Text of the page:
No society has ever survived, let alone prospered, by eliminating it’s future generations. It is contrary to any conventional morality. As Mark Steyn has been pointing out for years, this ‘live for today, don’t think about tomorrow’ attitude is contrary to the principles of basic economics. And it’s contrary to an elemental survival instinct.
Yet those advocating this belief have yet to pay a political price for it. In fact, Obama’s approval ratings have increased since this controversy reared its gruesome head, evidence that this has become the dominant thinking of our culture. A sobering, depressing realization.
Lest anyone think there's some sort of misogynist theme developing here, let's also consider the role that young men play in this dance, which is substantial and maybe even decisive. Consider this chart (via Althouse):
As you will note, there's a strong correlation between the level of debt (and potential default) in the Eurozone and the rate of young men (ages 25-34) who still live with their parents.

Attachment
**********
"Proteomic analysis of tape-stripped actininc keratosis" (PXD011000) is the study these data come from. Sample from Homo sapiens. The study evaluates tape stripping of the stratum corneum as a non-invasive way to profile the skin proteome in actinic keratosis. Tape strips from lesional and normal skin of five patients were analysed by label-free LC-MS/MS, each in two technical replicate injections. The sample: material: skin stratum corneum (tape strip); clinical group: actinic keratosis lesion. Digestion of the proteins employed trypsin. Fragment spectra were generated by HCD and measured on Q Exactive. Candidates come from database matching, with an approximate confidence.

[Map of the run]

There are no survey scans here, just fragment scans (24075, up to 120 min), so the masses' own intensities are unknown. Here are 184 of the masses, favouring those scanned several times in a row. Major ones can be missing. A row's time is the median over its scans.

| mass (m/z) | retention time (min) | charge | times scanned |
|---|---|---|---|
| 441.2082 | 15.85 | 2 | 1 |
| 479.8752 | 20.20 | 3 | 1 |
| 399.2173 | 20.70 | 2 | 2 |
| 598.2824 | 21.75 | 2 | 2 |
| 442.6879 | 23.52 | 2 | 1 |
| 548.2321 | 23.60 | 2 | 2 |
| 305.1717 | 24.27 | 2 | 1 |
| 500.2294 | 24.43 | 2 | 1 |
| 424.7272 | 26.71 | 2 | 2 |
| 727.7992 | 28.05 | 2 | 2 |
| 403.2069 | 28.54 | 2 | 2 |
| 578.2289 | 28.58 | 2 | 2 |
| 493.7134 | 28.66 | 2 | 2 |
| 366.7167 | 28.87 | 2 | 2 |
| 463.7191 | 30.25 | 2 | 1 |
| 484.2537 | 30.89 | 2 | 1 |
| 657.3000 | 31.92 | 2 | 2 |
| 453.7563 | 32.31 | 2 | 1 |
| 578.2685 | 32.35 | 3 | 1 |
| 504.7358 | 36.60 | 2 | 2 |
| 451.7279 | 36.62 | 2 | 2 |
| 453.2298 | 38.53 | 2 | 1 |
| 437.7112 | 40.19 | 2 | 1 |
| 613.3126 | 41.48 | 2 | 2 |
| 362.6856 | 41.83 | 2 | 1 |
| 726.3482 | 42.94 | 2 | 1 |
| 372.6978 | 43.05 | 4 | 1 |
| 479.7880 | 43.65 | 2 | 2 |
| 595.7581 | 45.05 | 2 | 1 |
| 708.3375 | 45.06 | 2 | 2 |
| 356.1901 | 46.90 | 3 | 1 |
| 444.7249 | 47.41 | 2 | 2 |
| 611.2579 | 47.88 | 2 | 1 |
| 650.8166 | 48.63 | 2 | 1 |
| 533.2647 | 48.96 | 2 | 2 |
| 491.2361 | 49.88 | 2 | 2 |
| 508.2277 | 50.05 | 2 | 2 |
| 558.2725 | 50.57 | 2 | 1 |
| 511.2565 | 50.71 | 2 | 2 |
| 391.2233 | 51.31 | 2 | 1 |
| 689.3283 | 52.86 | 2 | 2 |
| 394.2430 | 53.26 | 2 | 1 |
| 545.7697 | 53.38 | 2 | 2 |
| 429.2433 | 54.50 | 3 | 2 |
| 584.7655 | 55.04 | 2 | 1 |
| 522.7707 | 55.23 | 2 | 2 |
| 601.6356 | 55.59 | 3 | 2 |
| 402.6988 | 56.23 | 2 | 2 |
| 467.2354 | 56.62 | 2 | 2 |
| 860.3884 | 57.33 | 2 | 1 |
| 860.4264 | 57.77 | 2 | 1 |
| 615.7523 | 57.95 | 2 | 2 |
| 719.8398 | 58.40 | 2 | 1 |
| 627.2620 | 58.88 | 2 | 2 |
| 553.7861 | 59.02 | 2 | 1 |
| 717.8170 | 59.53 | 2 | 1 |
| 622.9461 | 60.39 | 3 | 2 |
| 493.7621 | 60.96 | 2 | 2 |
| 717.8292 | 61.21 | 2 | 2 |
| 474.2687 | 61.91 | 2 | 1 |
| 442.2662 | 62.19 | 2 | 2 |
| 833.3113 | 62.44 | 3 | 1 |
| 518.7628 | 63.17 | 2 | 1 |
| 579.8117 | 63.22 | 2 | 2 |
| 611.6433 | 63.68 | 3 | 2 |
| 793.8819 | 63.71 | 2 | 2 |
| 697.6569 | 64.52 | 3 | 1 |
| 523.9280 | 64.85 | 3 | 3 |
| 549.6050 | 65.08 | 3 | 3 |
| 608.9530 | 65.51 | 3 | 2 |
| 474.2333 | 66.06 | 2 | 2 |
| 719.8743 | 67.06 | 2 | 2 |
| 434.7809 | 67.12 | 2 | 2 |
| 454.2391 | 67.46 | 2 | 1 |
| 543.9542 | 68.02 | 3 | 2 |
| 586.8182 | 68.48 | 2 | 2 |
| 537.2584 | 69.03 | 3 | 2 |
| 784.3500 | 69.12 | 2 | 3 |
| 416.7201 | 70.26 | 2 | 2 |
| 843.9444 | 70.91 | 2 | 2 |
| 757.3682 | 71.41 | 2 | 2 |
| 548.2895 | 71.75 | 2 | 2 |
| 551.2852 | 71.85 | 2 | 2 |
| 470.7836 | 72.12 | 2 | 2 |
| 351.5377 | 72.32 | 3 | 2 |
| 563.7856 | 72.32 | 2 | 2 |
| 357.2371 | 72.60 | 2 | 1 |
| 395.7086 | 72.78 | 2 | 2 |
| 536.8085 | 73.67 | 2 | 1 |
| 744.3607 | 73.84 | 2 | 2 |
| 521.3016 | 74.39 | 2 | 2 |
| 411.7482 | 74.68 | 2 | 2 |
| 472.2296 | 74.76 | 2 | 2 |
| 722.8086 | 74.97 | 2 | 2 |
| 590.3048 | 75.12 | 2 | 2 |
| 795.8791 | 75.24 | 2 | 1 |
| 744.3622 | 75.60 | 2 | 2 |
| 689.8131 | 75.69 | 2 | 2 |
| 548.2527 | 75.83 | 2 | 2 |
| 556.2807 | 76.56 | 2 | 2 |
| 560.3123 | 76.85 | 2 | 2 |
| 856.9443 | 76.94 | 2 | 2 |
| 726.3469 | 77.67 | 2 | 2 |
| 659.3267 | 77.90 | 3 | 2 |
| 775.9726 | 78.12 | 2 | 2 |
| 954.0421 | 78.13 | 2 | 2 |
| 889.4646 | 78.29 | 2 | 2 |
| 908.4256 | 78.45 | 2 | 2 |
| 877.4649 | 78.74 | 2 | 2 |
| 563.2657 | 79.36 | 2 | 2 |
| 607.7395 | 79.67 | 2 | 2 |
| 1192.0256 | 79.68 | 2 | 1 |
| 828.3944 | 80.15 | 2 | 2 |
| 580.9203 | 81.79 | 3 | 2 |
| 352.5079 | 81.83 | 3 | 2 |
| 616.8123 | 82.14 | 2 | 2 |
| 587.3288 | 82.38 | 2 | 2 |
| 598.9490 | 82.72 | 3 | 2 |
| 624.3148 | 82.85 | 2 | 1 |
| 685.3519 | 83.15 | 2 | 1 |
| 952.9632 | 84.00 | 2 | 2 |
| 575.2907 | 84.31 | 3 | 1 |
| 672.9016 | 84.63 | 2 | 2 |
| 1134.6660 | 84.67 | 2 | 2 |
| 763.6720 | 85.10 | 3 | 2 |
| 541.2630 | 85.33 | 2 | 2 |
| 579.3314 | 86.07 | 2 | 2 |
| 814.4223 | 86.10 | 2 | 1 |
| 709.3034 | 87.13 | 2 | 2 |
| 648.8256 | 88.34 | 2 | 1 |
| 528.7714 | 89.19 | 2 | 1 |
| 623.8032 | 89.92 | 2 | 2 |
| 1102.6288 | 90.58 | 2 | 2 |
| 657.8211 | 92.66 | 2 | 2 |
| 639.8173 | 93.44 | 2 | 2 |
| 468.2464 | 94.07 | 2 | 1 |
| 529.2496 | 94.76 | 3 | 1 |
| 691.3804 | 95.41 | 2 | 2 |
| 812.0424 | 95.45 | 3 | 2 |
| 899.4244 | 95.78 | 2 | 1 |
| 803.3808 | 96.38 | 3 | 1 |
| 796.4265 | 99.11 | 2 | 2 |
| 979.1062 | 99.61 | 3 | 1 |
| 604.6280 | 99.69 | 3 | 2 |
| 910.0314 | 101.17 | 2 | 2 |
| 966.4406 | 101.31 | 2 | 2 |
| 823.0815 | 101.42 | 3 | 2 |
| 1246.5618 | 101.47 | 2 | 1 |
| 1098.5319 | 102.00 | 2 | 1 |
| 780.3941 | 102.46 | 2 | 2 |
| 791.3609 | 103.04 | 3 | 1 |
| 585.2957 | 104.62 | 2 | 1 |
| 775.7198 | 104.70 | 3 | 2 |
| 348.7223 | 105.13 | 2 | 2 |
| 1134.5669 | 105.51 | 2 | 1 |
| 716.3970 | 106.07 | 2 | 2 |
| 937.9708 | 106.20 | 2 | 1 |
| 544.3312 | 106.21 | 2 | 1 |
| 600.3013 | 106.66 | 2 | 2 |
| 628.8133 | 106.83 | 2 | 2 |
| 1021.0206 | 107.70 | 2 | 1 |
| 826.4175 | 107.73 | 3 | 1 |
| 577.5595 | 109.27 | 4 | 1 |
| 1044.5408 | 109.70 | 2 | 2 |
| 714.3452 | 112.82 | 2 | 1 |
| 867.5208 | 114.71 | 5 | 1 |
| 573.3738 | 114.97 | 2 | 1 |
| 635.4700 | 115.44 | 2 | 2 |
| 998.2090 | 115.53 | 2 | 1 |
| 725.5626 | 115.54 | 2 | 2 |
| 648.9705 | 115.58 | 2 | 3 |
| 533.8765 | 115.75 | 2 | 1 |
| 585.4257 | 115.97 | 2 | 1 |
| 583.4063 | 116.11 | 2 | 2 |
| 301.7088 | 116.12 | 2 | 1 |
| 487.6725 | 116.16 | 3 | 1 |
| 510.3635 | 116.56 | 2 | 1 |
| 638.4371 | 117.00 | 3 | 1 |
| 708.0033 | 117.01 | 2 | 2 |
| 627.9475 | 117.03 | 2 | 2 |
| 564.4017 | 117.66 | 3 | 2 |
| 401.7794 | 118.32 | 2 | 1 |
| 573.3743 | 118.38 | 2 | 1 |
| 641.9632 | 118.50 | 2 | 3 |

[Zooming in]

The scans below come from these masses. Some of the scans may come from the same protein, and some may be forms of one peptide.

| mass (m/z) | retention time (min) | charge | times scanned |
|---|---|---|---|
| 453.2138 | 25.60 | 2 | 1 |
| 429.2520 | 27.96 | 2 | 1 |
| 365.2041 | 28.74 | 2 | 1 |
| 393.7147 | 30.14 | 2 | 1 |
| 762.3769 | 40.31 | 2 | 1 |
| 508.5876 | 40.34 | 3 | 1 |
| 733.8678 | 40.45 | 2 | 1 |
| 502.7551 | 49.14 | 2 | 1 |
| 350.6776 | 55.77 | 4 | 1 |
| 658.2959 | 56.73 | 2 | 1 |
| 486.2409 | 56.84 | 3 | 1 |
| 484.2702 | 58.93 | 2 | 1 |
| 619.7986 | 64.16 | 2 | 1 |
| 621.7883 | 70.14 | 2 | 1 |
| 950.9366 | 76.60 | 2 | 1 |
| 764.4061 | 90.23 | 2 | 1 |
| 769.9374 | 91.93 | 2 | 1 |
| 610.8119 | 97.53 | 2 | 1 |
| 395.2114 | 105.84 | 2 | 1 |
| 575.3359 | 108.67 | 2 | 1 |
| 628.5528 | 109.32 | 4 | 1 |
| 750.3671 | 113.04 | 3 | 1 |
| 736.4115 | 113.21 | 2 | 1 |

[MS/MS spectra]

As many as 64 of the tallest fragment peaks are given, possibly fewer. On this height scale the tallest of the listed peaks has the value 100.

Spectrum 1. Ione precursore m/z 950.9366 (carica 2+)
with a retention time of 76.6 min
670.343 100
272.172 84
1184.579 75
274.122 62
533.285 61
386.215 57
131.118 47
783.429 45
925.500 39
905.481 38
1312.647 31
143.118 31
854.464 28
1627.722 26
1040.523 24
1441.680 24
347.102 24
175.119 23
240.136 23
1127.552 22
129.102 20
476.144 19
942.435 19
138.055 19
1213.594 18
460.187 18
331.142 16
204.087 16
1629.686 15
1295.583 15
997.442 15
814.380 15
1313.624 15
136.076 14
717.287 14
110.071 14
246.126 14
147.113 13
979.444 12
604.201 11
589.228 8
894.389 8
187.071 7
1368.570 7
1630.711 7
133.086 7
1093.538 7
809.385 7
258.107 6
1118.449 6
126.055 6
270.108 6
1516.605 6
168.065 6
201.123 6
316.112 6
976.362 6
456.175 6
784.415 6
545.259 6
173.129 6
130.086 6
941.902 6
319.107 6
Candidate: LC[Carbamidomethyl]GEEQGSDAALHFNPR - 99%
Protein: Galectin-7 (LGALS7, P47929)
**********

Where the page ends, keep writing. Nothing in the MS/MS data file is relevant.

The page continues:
There was a movie a few years back called "Failure to Launch," which was a sort of dystopian romantic comedy, which talked a bit about this problem. And it does point out the dilemma that young women face: even if they wanted to start having children in sufficient numbers to keep the welfare state going, there aren't as many good marriage candidates out there as there once was. A man who can't maintain his own household might make a decent potential paramour, but he isn't a very good marriage prospect.
After I graduated from college, I spent a grand total of one month living with my parents, which was during the summer of 1987, before I moved to Chicago. I've been on my own ever since. For men of my generation, this was normal and expected behavior. There's a lot of evidence that it's not expected behavior any more. I realize that jobs are scarce now and for some young men that's a problem, but I get the sense that by turning the ages of 20-30 into an extended adolescence, we're making it a lot harder to keep things going.